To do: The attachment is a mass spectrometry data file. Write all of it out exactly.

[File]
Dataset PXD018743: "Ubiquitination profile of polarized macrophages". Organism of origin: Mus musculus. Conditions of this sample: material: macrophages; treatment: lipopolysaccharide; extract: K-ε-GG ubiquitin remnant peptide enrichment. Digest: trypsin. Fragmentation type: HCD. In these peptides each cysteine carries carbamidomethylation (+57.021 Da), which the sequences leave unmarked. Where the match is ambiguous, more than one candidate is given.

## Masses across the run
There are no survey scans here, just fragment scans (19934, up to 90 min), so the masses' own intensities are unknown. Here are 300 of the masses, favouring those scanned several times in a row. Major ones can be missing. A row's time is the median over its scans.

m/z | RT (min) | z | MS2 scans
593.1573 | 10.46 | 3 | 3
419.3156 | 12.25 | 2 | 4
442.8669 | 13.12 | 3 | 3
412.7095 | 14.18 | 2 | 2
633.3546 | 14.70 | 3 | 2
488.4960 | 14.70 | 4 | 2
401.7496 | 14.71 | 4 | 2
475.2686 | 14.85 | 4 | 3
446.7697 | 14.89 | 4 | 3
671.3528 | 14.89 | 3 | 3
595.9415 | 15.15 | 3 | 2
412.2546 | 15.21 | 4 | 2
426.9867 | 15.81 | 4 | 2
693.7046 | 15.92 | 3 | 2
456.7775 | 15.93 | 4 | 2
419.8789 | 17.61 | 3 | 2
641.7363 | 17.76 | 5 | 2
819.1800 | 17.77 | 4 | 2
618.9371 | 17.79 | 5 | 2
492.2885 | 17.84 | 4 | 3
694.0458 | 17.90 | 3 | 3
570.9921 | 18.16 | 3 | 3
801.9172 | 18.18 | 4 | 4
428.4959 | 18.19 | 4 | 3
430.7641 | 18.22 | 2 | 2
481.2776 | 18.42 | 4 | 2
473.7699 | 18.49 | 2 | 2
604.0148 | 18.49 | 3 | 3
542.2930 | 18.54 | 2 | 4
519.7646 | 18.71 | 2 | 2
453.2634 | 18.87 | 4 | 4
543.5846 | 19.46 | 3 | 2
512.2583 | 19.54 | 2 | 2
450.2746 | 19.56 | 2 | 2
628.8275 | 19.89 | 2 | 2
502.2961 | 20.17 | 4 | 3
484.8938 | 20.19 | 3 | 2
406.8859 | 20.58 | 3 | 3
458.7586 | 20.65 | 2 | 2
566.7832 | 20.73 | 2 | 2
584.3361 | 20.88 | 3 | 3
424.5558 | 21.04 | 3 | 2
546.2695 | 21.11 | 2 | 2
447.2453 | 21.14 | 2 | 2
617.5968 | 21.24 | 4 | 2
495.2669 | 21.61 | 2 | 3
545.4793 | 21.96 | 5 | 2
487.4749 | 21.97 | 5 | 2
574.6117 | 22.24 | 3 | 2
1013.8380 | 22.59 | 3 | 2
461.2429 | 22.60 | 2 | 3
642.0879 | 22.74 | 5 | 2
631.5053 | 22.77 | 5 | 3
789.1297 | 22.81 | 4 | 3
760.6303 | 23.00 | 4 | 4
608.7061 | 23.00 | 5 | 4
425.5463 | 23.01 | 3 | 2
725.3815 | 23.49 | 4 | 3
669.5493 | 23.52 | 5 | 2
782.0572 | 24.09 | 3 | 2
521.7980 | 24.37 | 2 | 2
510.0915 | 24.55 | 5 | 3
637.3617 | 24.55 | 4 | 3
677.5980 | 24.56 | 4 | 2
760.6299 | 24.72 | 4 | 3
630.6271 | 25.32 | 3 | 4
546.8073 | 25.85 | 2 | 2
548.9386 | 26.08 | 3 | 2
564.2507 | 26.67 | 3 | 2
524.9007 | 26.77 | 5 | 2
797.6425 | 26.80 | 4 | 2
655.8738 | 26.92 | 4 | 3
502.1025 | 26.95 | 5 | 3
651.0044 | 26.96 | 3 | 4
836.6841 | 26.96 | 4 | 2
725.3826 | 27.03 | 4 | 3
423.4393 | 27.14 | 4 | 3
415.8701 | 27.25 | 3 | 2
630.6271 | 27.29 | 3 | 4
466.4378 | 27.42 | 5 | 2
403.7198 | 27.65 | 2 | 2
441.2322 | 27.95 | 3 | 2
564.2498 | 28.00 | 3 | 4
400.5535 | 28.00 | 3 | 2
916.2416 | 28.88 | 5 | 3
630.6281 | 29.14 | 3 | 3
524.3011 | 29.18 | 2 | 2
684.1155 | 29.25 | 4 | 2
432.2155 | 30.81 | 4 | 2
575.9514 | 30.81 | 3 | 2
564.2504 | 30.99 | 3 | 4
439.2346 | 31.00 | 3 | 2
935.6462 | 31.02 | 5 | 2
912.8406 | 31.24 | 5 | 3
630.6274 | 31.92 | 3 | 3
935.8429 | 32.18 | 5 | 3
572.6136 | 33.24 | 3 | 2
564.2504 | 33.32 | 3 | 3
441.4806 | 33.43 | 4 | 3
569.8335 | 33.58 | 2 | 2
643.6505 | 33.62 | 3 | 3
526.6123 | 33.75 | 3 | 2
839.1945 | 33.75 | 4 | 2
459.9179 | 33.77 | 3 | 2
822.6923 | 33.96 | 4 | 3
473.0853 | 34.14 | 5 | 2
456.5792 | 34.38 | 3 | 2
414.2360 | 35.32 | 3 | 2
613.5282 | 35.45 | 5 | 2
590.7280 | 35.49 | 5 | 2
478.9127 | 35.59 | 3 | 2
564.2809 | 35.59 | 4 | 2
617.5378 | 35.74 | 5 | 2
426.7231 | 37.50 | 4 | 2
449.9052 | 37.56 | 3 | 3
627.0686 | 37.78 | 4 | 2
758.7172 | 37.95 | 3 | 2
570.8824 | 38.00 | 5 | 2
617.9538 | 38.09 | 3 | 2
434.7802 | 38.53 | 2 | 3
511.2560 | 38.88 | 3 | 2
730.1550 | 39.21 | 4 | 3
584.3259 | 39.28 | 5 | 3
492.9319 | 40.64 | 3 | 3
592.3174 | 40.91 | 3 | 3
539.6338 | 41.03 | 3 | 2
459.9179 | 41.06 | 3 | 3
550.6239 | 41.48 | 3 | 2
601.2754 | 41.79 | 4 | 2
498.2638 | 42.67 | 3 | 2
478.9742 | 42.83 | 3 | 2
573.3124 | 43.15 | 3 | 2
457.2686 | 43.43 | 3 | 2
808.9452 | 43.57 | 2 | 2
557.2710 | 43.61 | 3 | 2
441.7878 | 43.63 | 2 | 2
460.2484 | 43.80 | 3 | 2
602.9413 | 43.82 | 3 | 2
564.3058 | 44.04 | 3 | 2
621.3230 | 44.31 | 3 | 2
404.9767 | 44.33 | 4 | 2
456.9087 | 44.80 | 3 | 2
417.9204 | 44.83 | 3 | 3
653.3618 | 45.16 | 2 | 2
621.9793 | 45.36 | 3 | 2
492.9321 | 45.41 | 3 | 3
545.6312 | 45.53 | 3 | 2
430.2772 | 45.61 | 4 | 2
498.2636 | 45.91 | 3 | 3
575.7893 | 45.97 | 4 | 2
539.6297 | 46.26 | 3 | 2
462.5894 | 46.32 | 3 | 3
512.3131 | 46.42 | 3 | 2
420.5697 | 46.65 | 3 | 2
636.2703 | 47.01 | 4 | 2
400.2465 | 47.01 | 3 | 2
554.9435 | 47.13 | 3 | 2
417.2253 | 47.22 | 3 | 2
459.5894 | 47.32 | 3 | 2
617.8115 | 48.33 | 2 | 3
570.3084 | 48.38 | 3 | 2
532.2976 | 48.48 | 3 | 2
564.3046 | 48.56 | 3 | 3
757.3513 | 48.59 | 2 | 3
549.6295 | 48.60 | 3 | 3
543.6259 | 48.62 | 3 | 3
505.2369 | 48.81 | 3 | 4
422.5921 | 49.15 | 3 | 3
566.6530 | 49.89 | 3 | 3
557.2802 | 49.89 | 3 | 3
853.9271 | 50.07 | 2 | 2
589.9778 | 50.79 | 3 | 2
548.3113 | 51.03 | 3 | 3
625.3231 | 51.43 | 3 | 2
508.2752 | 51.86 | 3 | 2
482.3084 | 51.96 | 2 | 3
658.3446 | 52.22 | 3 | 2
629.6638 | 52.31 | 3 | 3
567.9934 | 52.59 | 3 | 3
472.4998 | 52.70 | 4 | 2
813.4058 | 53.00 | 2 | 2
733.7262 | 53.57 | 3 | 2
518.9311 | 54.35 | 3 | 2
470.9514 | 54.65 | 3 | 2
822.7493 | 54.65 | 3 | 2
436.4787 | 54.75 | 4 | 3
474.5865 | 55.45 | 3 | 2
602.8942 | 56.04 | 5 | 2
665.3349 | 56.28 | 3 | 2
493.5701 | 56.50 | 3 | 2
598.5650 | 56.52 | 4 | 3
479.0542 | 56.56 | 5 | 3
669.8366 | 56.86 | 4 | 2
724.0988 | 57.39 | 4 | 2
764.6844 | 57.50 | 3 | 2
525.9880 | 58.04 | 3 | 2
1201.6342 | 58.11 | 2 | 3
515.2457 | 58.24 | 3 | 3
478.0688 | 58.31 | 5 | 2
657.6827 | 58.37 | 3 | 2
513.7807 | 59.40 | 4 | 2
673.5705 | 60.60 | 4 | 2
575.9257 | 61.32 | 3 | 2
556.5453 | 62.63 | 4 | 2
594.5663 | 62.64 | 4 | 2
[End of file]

Dataset PXD018743: "Ubiquitination profile of polarized macrophages". Organism of origin: Mus musculus. Conditions of this sample: material: macrophages; treatment: lipopolysaccharide; extract: K-ε-GG ubiquitin remnant peptide enrichment. Digest: trypsin. Fragmentation type: HCD. In these peptides each cysteine carries carbamidomethylation (+57.021 Da), which the sequences leave unmarked. Where the match is ambiguous, more than one candidate is given.

## Masses across the run
There are no survey scans here, just fragment scans (19934, up to 90 min), so the masses' own intensities are unknown. Here are 300 of the masses, favouring those scanned several times in a row. Major ones can be missing. A row's time is the median over its scans.

m/z | RT (min) | z | MS2 scans
593.1573 | 10.46 | 3 | 3
419.3156 | 12.25 | 2 | 4
442.8669 | 13.12 | 3 | 3
412.7095 | 14.18 | 2 | 2
633.3546 | 14.70 | 3 | 2
488.4960 | 14.70 | 4 | 2
401.7496 | 14.71 | 4 | 2
475.2686 | 14.85 | 4 | 3
446.7697 | 14.89 | 4 | 3
671.3528 | 14.89 | 3 | 3
595.9415 | 15.15 | 3 | 2
412.2546 | 15.21 | 4 | 2
426.9867 | 15.81 | 4 | 2
693.7046 | 15.92 | 3 | 2
456.7775 | 15.93 | 4 | 2
419.8789 | 17.61 | 3 | 2
641.7363 | 17.76 | 5 | 2
819.1800 | 17.77 | 4 | 2
618.9371 | 17.79 | 5 | 2
492.2885 | 17.84 | 4 | 3
694.0458 | 17.90 | 3 | 3
570.9921 | 18.16 | 3 | 3
801.9172 | 18.18 | 4 | 4
428.4959 | 18.19 | 4 | 3
430.7641 | 18.22 | 2 | 2
481.2776 | 18.42 | 4 | 2
473.7699 | 18.49 | 2 | 2
604.0148 | 18.49 | 3 | 3
542.2930 | 18.54 | 2 | 4
519.7646 | 18.71 | 2 | 2
453.2634 | 18.87 | 4 | 4
543.5846 | 19.46 | 3 | 2
512.2583 | 19.54 | 2 | 2
450.2746 | 19.56 | 2 | 2
628.8275 | 19.89 | 2 | 2
502.2961 | 20.17 | 4 | 3
484.8938 | 20.19 | 3 | 2
406.8859 | 20.58 | 3 | 3
458.7586 | 20.65 | 2 | 2
566.7832 | 20.73 | 2 | 2
584.3361 | 20.88 | 3 | 3
424.5558 | 21.04 | 3 | 2
546.2695 | 21.11 | 2 | 2
447.2453 | 21.14 | 2 | 2
617.5968 | 21.24 | 4 | 2
495.2669 | 21.61 | 2 | 3
545.4793 | 21.96 | 5 | 2
487.4749 | 21.97 | 5 | 2
574.6117 | 22.24 | 3 | 2
1013.8380 | 22.59 | 3 | 2
461.2429 | 22.60 | 2 | 3
642.0879 | 22.74 | 5 | 2
631.5053 | 22.77 | 5 | 3
789.1297 | 22.81 | 4 | 3
760.6303 | 23.00 | 4 | 4
608.7061 | 23.00 | 5 | 4
425.5463 | 23.01 | 3 | 2
725.3815 | 23.49 | 4 | 3
669.5493 | 23.52 | 5 | 2
782.0572 | 24.09 | 3 | 2
521.7980 | 24.37 | 2 | 2
510.0915 | 24.55 | 5 | 3
637.3617 | 24.55 | 4 | 3
677.5980 | 24.56 | 4 | 2
760.6299 | 24.72 | 4 | 3
630.6271 | 25.32 | 3 | 4
546.8073 | 25.85 | 2 | 2
548.9386 | 26.08 | 3 | 2
564.2507 | 26.67 | 3 | 2
524.9007 | 26.77 | 5 | 2
797.6425 | 26.80 | 4 | 2
655.8738 | 26.92 | 4 | 3
502.1025 | 26.95 | 5 | 3
651.0044 | 26.96 | 3 | 4
836.6841 | 26.96 | 4 | 2
725.3826 | 27.03 | 4 | 3
423.4393 | 27.14 | 4 | 3
415.8701 | 27.25 | 3 | 2
630.6271 | 27.29 | 3 | 4
466.4378 | 27.42 | 5 | 2
403.7198 | 27.65 | 2 | 2
441.2322 | 27.95 | 3 | 2
564.2498 | 28.00 | 3 | 4
400.5535 | 28.00 | 3 | 2
916.2416 | 28.88 | 5 | 3
630.6281 | 29.14 | 3 | 3
524.3011 | 29.18 | 2 | 2
684.1155 | 29.25 | 4 | 2
432.2155 | 30.81 | 4 | 2
575.9514 | 30.81 | 3 | 2
564.2504 | 30.99 | 3 | 4
439.2346 | 31.00 | 3 | 2
935.6462 | 31.02 | 5 | 2
912.8406 | 31.24 | 5 | 3
630.6274 | 31.92 | 3 | 3
935.8429 | 32.18 | 5 | 3
572.6136 | 33.24 | 3 | 2
564.2504 | 33.32 | 3 | 3
441.4806 | 33.43 | 4 | 3
569.8335 | 33.58 | 2 | 2
643.6505 | 33.62 | 3 | 3
526.6123 | 33.75 | 3 | 2
839.1945 | 33.75 | 4 | 2
459.9179 | 33.77 | 3 | 2
822.6923 | 33.96 | 4 | 3
473.0853 | 34.14 | 5 | 2
456.5792 | 34.38 | 3 | 2
414.2360 | 35.32 | 3 | 2
613.5282 | 35.45 | 5 | 2
590.7280 | 35.49 | 5 | 2
478.9127 | 35.59 | 3 | 2
564.2809 | 35.59 | 4 | 2
617.5378 | 35.74 | 5 | 2
426.7231 | 37.50 | 4 | 2
449.9052 | 37.56 | 3 | 3
627.0686 | 37.78 | 4 | 2
758.7172 | 37.95 | 3 | 2
570.8824 | 38.00 | 5 | 2
617.9538 | 38.09 | 3 | 2
434.7802 | 38.53 | 2 | 3
511.2560 | 38.88 | 3 | 2
730.1550 | 39.21 | 4 | 3
584.3259 | 39.28 | 5 | 3
492.9319 | 40.64 | 3 | 3
592.3174 | 40.91 | 3 | 3
539.6338 | 41.03 | 3 | 2
459.9179 | 41.06 | 3 | 3
550.6239 | 41.48 | 3 | 2
601.2754 | 41.79 | 4 | 2
498.2638 | 42.67 | 3 | 2
478.9742 | 42.83 | 3 | 2
573.3124 | 43.15 | 3 | 2
457.2686 | 43.43 | 3 | 2
808.9452 | 43.57 | 2 | 2
557.2710 | 43.61 | 3 | 2
441.7878 | 43.63 | 2 | 2
460.2484 | 43.80 | 3 | 2
602.9413 | 43.82 | 3 | 2
564.3058 | 44.04 | 3 | 2
621.3230 | 44.31 | 3 | 2
404.9767 | 44.33 | 4 | 2
456.9087 | 44.80 | 3 | 2
417.9204 | 44.83 | 3 | 3
653.3618 | 45.16 | 2 | 2
621.9793 | 45.36 | 3 | 2
492.9321 | 45.41 | 3 | 3
545.6312 | 45.53 | 3 | 2
430.2772 | 45.61 | 4 | 2
498.2636 | 45.91 | 3 | 3
575.7893 | 45.97 | 4 | 2
539.6297 | 46.26 | 3 | 2
462.5894 | 46.32 | 3 | 3
512.3131 | 46.42 | 3 | 2
420.5697 | 46.65 | 3 | 2
636.2703 | 47.01 | 4 | 2
400.2465 | 47.01 | 3 | 2
554.9435 | 47.13 | 3 | 2
417.2253 | 47.22 | 3 | 2
459.5894 | 47.32 | 3 | 2
617.8115 | 48.33 | 2 | 3
570.3084 | 48.38 | 3 | 2
532.2976 | 48.48 | 3 | 2
564.3046 | 48.56 | 3 | 3
757.3513 | 48.59 | 2 | 3
549.6295 | 48.60 | 3 | 3
543.6259 | 48.62 | 3 | 3
505.2369 | 48.81 | 3 | 4
422.5921 | 49.15 | 3 | 3
566.6530 | 49.89 | 3 | 3
557.2802 | 49.89 | 3 | 3
853.9271 | 50.07 | 2 | 2
589.9778 | 50.79 | 3 | 2
548.3113 | 51.03 | 3 | 3
625.3231 | 51.43 | 3 | 2
508.2752 | 51.86 | 3 | 2
482.3084 | 51.96 | 2 | 3
658.3446 | 52.22 | 3 | 2
629.6638 | 52.31 | 3 | 3
567.9934 | 52.59 | 3 | 3
472.4998 | 52.70 | 4 | 2
813.4058 | 53.00 | 2 | 2
733.7262 | 53.57 | 3 | 2
518.9311 | 54.35 | 3 | 2
470.9514 | 54.65 | 3 | 2
822.7493 | 54.65 | 3 | 2
436.4787 | 54.75 | 4 | 3
474.5865 | 55.45 | 3 | 2
602.8942 | 56.04 | 5 | 2
665.3349 | 56.28 | 3 | 2
493.5701 | 56.50 | 3 | 2
598.5650 | 56.52 | 4 | 3
479.0542 | 56.56 | 5 | 3
669.8366 | 56.86 | 4 | 2
724.0988 | 57.39 | 4 | 2
764.6844 | 57.50 | 3 | 2
525.9880 | 58.04 | 3 | 2
1201.6342 | 58.11 | 2 | 3
515.2457 | 58.24 | 3 | 3
478.0688 | 58.31 | 5 | 2
657.6827 | 58.37 | 3 | 2
513.7807 | 59.40 | 4 | 2
673.5705 | 60.60 | 4 | 2
575.9257 | 61.32 | 3 | 2
556.5453 | 62.63 | 4 | 2
594.5663 | 62.64 | 4 | 2